Wine & Food

Snooth User: carey1

Cheese pairing for Bordeaux Blend

Posted by carey1, Jun 19, 2009.

We have a super Bordeaux-style blend 53% Cabernet, 38% Merlot, 7% Cab Franc, 2% Petite Verdot, Russian River valley fruit, that we are having a heck of a time fitting into our cheese pairing line-up. I think I've bought out every sheep, cow and (even goat cheese) within a 10 mile radius, with no luck. (I know it's a tough job know the rest) The wine has a signifigant amount of acid which makes it very age worthy and our current release is a young guy, out there have experience with a killer cheese pairing for a young Bordeaux-style blend?


Reply by Gregory Dal Piaz, Jun 19, 2009.

Try aged Mimolette. It's hard yet sweet with a nutty aged flavor that can draw out the reticent fruitiness of a younf Bordeaux blend.

Reply by dmcker, Jun 19, 2009.

Would be interested to hear your cheese-tasting notes on your tries, even if failures, carey! ;-)

Reply by winescribbler, Jun 20, 2009.

A bit of a 'hobby' of mine is cheese and wine pairing; Bordeaux reds though are a touch tricky. I find white wines are much more successful. I've put a little list up on spittoon if anyone is interested -

Reply by carey1, Jun 20, 2009.

Thanks for the tips. I will try the Mimolette.
The cheeses tried so far:
Lavort-just ok
Petite Aqur-just ok,does extend the finish on the wine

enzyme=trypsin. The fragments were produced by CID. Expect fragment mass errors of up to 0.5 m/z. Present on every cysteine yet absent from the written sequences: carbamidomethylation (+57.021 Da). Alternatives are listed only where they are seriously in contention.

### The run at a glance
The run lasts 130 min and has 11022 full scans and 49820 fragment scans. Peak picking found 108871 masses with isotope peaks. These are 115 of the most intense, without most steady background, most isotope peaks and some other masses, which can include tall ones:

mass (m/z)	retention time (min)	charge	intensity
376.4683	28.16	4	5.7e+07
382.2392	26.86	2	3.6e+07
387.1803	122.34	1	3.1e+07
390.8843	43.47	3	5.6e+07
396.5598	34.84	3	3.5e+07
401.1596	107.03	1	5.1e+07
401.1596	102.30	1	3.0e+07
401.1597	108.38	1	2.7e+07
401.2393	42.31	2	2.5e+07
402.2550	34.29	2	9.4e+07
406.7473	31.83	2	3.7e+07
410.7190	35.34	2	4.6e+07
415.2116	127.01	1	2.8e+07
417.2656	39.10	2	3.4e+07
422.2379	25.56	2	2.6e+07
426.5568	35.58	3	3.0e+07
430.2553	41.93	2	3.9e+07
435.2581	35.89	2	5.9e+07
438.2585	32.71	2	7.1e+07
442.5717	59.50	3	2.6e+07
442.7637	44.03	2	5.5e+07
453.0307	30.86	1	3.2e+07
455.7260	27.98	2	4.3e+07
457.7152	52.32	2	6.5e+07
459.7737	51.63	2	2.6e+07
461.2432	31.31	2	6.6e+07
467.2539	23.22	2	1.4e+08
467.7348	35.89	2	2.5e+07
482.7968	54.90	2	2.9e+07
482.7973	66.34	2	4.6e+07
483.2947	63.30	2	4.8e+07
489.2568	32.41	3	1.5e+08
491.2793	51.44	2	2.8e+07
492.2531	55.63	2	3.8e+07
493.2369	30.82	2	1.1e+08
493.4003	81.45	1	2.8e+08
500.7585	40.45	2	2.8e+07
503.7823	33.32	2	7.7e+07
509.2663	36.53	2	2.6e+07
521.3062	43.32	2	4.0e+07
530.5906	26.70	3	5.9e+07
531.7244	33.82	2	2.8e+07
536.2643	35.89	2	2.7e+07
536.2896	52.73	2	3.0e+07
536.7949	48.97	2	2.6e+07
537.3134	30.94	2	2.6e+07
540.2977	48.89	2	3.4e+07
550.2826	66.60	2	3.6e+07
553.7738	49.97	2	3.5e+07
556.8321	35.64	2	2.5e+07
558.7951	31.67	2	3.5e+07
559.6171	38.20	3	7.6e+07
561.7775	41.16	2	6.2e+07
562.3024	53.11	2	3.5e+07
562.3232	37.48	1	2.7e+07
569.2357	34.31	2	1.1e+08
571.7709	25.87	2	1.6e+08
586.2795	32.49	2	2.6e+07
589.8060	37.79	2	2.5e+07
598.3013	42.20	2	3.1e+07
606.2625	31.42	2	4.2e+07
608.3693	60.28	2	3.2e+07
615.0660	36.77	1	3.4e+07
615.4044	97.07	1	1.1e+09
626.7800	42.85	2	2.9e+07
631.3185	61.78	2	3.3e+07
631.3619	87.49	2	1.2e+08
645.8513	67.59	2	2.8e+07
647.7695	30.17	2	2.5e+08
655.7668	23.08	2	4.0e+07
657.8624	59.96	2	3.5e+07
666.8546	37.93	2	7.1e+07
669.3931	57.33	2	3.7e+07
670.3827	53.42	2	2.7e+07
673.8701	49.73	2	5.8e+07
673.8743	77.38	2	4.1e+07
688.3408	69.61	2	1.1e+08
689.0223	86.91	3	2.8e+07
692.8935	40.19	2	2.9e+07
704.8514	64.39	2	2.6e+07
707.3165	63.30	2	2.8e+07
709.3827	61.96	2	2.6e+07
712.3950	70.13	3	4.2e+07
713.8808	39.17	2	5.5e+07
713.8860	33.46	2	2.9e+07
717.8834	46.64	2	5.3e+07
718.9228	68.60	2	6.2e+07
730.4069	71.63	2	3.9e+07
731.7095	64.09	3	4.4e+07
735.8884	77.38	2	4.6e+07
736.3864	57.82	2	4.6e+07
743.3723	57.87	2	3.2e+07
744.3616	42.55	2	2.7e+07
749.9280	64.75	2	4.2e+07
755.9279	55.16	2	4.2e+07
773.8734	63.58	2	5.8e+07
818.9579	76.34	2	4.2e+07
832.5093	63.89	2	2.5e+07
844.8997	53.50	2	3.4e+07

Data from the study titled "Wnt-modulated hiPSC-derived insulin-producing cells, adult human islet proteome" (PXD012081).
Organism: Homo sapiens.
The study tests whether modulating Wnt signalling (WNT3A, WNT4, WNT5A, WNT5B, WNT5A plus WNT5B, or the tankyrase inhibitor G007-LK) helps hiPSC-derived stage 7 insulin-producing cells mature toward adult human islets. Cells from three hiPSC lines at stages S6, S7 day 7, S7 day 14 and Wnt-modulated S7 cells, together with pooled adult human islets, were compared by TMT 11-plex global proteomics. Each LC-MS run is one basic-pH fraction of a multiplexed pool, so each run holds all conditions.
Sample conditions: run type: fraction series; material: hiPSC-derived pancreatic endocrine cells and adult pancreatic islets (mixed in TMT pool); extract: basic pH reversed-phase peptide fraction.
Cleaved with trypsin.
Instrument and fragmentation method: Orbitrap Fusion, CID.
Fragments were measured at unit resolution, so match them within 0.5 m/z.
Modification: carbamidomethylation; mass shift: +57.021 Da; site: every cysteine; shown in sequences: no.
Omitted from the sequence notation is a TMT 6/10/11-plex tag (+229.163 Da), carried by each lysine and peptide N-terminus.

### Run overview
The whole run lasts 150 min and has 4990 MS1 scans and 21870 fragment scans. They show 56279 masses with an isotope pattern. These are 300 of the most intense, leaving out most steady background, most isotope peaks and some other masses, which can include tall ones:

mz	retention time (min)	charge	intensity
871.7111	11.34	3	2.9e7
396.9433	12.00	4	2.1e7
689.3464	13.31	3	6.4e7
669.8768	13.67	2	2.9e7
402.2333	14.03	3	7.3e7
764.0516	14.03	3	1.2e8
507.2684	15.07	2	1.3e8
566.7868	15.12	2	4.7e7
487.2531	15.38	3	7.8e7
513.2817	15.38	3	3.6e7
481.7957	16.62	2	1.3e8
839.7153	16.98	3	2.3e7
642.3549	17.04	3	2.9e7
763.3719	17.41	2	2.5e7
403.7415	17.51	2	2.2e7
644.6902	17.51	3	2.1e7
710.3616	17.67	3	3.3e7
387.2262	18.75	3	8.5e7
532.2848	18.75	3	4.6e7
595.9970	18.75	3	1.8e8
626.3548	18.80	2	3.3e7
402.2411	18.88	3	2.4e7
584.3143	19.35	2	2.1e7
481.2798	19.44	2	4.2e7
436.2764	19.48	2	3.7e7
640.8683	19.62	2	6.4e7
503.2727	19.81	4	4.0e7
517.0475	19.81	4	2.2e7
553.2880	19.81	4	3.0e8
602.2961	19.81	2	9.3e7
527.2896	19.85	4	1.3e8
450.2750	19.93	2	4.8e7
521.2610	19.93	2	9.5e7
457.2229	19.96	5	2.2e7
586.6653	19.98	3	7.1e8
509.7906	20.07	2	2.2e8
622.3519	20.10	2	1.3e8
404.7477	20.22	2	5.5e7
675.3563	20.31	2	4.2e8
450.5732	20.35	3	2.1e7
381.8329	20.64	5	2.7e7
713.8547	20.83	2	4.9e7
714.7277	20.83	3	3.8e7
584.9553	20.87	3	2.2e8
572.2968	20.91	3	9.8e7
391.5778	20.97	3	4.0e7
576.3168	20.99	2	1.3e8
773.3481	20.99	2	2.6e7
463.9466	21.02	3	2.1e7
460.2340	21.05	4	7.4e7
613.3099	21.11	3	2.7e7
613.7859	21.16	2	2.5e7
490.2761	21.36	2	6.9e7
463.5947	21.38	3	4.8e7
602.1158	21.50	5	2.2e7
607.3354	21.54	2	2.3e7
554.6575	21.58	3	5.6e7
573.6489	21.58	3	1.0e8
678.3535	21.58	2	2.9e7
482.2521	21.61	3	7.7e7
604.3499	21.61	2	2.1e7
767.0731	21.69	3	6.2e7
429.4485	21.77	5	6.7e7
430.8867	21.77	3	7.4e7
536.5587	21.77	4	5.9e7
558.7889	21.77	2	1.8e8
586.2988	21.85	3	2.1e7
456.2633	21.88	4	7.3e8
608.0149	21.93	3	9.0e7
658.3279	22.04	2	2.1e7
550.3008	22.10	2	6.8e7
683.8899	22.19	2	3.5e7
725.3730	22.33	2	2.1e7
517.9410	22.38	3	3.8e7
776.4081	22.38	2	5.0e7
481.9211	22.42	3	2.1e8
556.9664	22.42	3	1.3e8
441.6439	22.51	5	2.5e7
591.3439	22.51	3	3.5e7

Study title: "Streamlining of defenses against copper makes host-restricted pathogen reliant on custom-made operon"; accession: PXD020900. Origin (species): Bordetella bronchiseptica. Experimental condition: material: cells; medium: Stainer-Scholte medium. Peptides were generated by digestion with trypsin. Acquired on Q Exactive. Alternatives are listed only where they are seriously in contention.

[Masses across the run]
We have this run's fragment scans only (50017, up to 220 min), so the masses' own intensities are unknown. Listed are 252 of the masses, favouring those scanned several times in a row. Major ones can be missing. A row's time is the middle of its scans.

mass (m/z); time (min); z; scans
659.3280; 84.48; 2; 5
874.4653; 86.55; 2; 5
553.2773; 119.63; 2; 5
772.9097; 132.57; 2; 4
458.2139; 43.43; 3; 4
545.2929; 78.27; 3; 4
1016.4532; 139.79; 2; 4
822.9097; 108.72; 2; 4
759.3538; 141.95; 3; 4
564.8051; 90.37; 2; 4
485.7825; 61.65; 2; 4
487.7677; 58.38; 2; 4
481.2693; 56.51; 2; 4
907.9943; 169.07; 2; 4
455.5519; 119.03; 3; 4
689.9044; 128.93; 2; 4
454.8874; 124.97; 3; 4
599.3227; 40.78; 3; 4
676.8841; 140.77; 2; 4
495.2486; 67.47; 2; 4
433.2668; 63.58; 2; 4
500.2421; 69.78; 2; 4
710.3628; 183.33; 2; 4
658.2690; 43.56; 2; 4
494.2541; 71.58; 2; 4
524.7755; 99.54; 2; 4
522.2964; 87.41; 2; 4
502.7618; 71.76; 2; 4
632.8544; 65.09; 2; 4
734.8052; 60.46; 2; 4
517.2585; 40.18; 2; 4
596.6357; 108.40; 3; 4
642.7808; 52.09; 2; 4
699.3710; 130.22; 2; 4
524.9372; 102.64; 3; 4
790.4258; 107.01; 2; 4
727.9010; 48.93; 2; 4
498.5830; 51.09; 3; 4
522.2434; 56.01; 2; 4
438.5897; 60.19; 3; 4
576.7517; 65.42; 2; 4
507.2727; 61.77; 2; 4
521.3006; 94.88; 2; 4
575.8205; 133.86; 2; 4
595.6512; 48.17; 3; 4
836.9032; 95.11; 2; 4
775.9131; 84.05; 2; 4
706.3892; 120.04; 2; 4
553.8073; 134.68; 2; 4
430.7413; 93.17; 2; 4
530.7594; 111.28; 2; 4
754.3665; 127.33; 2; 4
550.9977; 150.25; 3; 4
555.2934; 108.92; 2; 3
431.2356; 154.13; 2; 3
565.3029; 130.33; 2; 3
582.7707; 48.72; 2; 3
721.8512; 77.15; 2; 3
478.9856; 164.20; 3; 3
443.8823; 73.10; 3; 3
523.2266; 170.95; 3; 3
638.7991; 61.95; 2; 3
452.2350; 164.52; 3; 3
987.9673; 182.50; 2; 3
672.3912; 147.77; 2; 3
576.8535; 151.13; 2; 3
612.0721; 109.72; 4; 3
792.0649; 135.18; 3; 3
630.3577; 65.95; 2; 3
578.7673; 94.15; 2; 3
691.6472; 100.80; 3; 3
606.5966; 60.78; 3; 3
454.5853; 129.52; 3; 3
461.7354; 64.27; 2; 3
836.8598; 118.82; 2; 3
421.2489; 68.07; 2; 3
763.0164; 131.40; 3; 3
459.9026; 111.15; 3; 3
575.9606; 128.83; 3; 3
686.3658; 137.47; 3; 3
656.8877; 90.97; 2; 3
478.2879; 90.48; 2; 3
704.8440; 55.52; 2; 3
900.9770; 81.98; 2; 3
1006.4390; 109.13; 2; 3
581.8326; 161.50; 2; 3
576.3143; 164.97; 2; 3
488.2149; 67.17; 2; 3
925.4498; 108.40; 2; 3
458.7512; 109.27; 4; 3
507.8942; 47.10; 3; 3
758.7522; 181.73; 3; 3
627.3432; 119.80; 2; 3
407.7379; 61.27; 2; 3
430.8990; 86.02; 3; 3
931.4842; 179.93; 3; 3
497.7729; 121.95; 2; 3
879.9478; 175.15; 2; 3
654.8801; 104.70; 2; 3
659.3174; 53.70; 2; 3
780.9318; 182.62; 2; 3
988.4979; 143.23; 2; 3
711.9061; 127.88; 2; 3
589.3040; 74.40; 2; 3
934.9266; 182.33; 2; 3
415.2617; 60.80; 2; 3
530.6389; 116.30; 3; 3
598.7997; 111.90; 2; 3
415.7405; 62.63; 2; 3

Altine,(raw cow)ehh...
Beechers,(raw cow)ehh...
Fontina,Fabulous, if we were selling Fontina
Isabella Gouda,too strong
Ewephoria,no notes (I will just have to try it agian!)
Barely Buzzed(espresso-lavender rind),Fabulous,but too strong
Fin Briard, blows up the alchohol
triple cream with truffle butter ribbon,cheese gets lost
San Adreas sheeps-closest so far, nice nutty flavor in the cheese brings out the fruit in the wine, like you said Greg
Robiola,baby barf after taste
Brebiou,cheese is predominant
Piere Robert, bitter finish
and Fougerus,too strong

Reply by dmcker, Jun 20, 2009.

Thanks for the feedback, carey. Your reactions to each drive home to me why it is my taste in cheese shifted so much (esp. the greater interest in goat cheeses) after I started drinking lots of wine. And thumbs up to your recommendation of the Robiola for those who like the taste of baby barf! ;-)

How many of these were from domestic vs. European makers?

Have you also tried simpler, fresher cheeses like mozzarella di bufala? And quiches or wellmade baked tarts or pizzas (without very much, if any, tomato)? Even raclette (though certainly not a very summery dish)? I've had success with it with reds, as well as the usual pinot gris (though going very light on the traditional pickled onions and gherkins). I've found this kind of alternative to work with cabs, when thrown into the usual cheeseboard mix. Has been fun experimenting with typical white-wine cheeses (beaufort, comte, gruyere, emmental) and reds, though I've found it very much depends on who's making the cheese, and wine, and often the introduction of the correct funghi into the mix...